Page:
Early Television Viewing Is Associated With Protesting Turning Off the Television at Age 6

Dimitri A. Christakis, MD, MPH; Frederick J. Zimmerman, PhD

In This Article


Background: The effects of early exposure to television remain poorly defined. Although some have speculated that television may be habit-forming, evidence is lacking especially in young children.

Objective: To test the hypothesis that television viewing in the first 4 years of life is associated with protesting having the television turned off at age 6.

Methods: We used data from the National Longitudinal Survey of Youth. Parents reported how much television their children watched before the age of 4. They also reported how often their children protested having the television turned off at age 6. Their responses to this question were dichotomized to almost never vs other. Multivariate logistic regression was used to test the independent association of early television watching with subsequent protest at turning off the television, controlling for externalizing behavior scores at age 6, parenting style, and other covariates.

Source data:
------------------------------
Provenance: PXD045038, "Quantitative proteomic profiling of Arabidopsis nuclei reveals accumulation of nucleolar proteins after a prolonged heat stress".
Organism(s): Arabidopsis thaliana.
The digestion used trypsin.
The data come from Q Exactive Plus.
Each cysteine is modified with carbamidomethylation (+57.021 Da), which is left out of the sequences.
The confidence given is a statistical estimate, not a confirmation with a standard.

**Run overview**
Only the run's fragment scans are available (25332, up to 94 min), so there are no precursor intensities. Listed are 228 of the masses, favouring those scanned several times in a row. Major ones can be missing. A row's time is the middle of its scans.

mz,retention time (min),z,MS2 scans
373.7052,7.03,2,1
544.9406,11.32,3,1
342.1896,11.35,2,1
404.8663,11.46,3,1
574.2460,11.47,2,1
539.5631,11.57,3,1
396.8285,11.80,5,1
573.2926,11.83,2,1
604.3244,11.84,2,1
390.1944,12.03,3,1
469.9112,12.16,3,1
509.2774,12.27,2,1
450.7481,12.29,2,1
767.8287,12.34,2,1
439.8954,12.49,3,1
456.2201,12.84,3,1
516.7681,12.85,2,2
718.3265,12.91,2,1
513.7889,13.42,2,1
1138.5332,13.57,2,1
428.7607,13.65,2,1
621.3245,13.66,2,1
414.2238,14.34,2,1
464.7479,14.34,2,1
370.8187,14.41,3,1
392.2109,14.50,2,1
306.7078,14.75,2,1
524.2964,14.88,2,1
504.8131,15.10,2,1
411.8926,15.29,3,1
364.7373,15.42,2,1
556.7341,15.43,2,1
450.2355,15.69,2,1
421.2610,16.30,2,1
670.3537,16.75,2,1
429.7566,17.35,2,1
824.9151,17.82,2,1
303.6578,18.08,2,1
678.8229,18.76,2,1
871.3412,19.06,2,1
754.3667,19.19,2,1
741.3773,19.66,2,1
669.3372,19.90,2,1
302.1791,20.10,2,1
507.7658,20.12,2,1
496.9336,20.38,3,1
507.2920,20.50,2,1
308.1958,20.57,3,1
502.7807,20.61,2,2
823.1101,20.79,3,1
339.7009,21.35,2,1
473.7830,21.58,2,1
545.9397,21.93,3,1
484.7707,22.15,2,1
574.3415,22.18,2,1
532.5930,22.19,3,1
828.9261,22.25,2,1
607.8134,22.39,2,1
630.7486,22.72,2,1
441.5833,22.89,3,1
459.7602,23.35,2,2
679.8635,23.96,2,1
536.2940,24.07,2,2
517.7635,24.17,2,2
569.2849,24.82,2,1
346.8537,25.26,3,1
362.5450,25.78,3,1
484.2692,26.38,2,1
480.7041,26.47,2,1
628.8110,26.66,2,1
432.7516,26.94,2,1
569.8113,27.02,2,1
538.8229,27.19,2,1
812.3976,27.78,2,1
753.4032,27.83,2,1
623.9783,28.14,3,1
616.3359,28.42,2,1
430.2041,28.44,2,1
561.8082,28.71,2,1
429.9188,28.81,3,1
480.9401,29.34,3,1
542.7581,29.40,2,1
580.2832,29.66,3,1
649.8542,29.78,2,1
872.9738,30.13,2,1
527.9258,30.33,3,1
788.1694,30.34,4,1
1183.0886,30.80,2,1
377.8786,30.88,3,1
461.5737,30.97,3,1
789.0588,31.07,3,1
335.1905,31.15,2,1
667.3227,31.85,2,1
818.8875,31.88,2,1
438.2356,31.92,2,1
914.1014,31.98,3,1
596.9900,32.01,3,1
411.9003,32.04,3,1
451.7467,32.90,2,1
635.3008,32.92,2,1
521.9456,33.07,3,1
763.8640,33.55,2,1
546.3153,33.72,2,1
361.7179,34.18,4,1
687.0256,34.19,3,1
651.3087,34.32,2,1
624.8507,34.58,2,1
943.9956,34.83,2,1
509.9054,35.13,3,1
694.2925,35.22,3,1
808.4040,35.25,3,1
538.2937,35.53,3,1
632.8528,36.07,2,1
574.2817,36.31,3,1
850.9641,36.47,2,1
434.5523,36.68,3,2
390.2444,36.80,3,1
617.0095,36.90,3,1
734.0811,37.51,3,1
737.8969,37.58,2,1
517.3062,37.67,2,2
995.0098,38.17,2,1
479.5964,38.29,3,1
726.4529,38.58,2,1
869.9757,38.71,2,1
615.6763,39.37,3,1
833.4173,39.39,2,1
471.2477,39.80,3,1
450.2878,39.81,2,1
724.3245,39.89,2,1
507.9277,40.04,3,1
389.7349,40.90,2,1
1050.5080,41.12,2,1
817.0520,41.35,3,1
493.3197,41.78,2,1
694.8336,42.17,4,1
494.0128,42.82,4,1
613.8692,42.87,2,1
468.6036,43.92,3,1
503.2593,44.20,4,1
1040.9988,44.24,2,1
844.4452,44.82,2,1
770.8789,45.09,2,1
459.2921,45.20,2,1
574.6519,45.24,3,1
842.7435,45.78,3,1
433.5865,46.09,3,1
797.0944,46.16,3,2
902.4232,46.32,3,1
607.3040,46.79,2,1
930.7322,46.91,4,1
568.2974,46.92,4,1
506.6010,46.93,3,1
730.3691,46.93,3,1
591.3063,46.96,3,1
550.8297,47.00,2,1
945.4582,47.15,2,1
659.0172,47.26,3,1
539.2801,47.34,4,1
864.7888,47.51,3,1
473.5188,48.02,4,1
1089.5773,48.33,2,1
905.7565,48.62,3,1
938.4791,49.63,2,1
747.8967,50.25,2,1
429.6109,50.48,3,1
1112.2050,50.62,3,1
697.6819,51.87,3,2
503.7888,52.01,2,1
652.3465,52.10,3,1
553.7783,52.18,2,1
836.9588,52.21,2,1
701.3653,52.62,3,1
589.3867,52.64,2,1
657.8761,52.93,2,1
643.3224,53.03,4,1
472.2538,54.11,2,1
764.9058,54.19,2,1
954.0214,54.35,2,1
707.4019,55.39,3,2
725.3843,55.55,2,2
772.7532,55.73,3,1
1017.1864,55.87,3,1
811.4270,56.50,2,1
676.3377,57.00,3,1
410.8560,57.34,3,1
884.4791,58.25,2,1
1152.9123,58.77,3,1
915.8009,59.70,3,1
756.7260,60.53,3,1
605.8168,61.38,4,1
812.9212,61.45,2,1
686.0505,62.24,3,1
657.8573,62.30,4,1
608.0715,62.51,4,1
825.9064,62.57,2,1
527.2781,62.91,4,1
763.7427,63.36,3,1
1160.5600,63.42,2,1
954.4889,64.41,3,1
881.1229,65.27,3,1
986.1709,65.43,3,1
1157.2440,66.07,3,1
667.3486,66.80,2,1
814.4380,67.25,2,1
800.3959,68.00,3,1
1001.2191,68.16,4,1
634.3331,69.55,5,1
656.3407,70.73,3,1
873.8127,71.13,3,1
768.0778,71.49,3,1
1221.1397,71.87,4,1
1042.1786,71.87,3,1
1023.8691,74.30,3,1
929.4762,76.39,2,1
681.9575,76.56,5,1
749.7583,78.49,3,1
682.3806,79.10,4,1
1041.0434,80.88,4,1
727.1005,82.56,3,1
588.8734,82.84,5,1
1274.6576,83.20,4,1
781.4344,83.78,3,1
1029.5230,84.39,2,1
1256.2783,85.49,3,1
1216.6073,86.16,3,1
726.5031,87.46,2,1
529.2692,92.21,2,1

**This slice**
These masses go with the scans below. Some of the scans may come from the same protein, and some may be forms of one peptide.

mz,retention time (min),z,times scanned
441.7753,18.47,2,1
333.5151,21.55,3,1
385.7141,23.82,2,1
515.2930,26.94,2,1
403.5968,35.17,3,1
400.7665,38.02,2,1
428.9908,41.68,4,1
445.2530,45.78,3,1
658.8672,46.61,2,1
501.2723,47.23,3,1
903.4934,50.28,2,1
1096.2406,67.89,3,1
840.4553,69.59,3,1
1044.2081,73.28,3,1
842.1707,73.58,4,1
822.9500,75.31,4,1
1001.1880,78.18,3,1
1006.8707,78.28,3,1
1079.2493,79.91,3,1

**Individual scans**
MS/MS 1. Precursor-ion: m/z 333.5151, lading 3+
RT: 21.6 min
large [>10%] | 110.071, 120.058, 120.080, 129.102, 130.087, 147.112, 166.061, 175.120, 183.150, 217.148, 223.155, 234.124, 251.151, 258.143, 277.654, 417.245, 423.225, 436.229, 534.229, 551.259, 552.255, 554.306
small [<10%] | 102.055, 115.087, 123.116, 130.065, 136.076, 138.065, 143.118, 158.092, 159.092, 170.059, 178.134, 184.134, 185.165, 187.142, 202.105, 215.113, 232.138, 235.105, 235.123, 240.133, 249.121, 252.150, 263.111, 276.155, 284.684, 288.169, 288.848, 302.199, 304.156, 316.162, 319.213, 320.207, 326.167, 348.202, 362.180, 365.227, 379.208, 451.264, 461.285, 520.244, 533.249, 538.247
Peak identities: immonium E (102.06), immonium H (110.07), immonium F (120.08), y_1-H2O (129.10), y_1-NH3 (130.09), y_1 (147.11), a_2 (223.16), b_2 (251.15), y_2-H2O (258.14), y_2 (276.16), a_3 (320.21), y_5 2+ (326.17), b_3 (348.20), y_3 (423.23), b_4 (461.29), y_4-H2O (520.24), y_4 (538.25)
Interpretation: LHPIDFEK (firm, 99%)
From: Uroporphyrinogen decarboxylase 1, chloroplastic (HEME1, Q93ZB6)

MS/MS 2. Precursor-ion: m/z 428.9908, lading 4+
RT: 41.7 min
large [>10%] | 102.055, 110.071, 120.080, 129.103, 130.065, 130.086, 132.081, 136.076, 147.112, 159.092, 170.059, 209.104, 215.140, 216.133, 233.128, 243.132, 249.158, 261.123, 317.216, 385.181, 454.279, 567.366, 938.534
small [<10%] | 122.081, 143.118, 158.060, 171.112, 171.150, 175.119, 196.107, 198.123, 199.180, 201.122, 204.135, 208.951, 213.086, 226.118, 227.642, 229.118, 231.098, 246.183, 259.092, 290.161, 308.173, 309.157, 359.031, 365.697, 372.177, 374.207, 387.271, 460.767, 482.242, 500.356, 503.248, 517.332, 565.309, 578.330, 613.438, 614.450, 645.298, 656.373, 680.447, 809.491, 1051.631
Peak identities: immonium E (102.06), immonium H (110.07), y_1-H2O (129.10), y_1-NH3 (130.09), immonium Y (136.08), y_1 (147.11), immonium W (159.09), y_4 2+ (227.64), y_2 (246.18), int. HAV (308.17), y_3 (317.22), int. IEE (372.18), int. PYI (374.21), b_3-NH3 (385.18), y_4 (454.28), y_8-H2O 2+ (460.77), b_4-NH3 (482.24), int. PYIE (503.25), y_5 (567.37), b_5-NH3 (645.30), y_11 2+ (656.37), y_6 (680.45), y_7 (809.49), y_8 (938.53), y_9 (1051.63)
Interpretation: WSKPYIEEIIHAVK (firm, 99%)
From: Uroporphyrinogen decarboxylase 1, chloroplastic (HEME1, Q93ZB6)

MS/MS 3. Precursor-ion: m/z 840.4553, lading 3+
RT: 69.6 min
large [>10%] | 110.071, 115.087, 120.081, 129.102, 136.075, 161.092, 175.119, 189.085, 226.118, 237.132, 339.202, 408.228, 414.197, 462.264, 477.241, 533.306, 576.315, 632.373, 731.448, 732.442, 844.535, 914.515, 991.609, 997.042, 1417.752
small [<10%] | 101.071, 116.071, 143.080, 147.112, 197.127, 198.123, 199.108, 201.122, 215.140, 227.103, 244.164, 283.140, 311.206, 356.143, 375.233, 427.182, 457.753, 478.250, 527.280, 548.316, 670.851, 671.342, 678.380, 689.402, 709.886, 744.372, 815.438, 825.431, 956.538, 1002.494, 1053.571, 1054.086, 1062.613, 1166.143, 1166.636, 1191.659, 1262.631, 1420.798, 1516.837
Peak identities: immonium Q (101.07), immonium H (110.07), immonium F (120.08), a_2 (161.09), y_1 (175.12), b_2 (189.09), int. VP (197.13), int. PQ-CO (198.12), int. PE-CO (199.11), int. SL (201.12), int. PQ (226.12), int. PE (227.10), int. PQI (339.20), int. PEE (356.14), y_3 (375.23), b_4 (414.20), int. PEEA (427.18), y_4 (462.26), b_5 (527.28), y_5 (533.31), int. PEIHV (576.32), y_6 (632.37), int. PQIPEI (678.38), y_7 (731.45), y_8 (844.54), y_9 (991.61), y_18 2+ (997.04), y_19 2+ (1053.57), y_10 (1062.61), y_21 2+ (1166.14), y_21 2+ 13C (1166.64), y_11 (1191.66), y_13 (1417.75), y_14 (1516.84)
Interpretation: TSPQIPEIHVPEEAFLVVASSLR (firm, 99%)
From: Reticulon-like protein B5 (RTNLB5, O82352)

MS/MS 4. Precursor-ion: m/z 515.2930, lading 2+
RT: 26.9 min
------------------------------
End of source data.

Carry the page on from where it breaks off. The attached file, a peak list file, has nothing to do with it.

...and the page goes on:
Results: Data were available for 1331 children. Sixty-three percent of children protested having the television turned off at age 6. In a logistic regression model, hours of television viewed per day before age 4 was associated with increased odds of protesting at age 6 (1.08 [1.02-1.15]).

Conclusion: Early television exposure is associated with resistance to turning off the television at school age.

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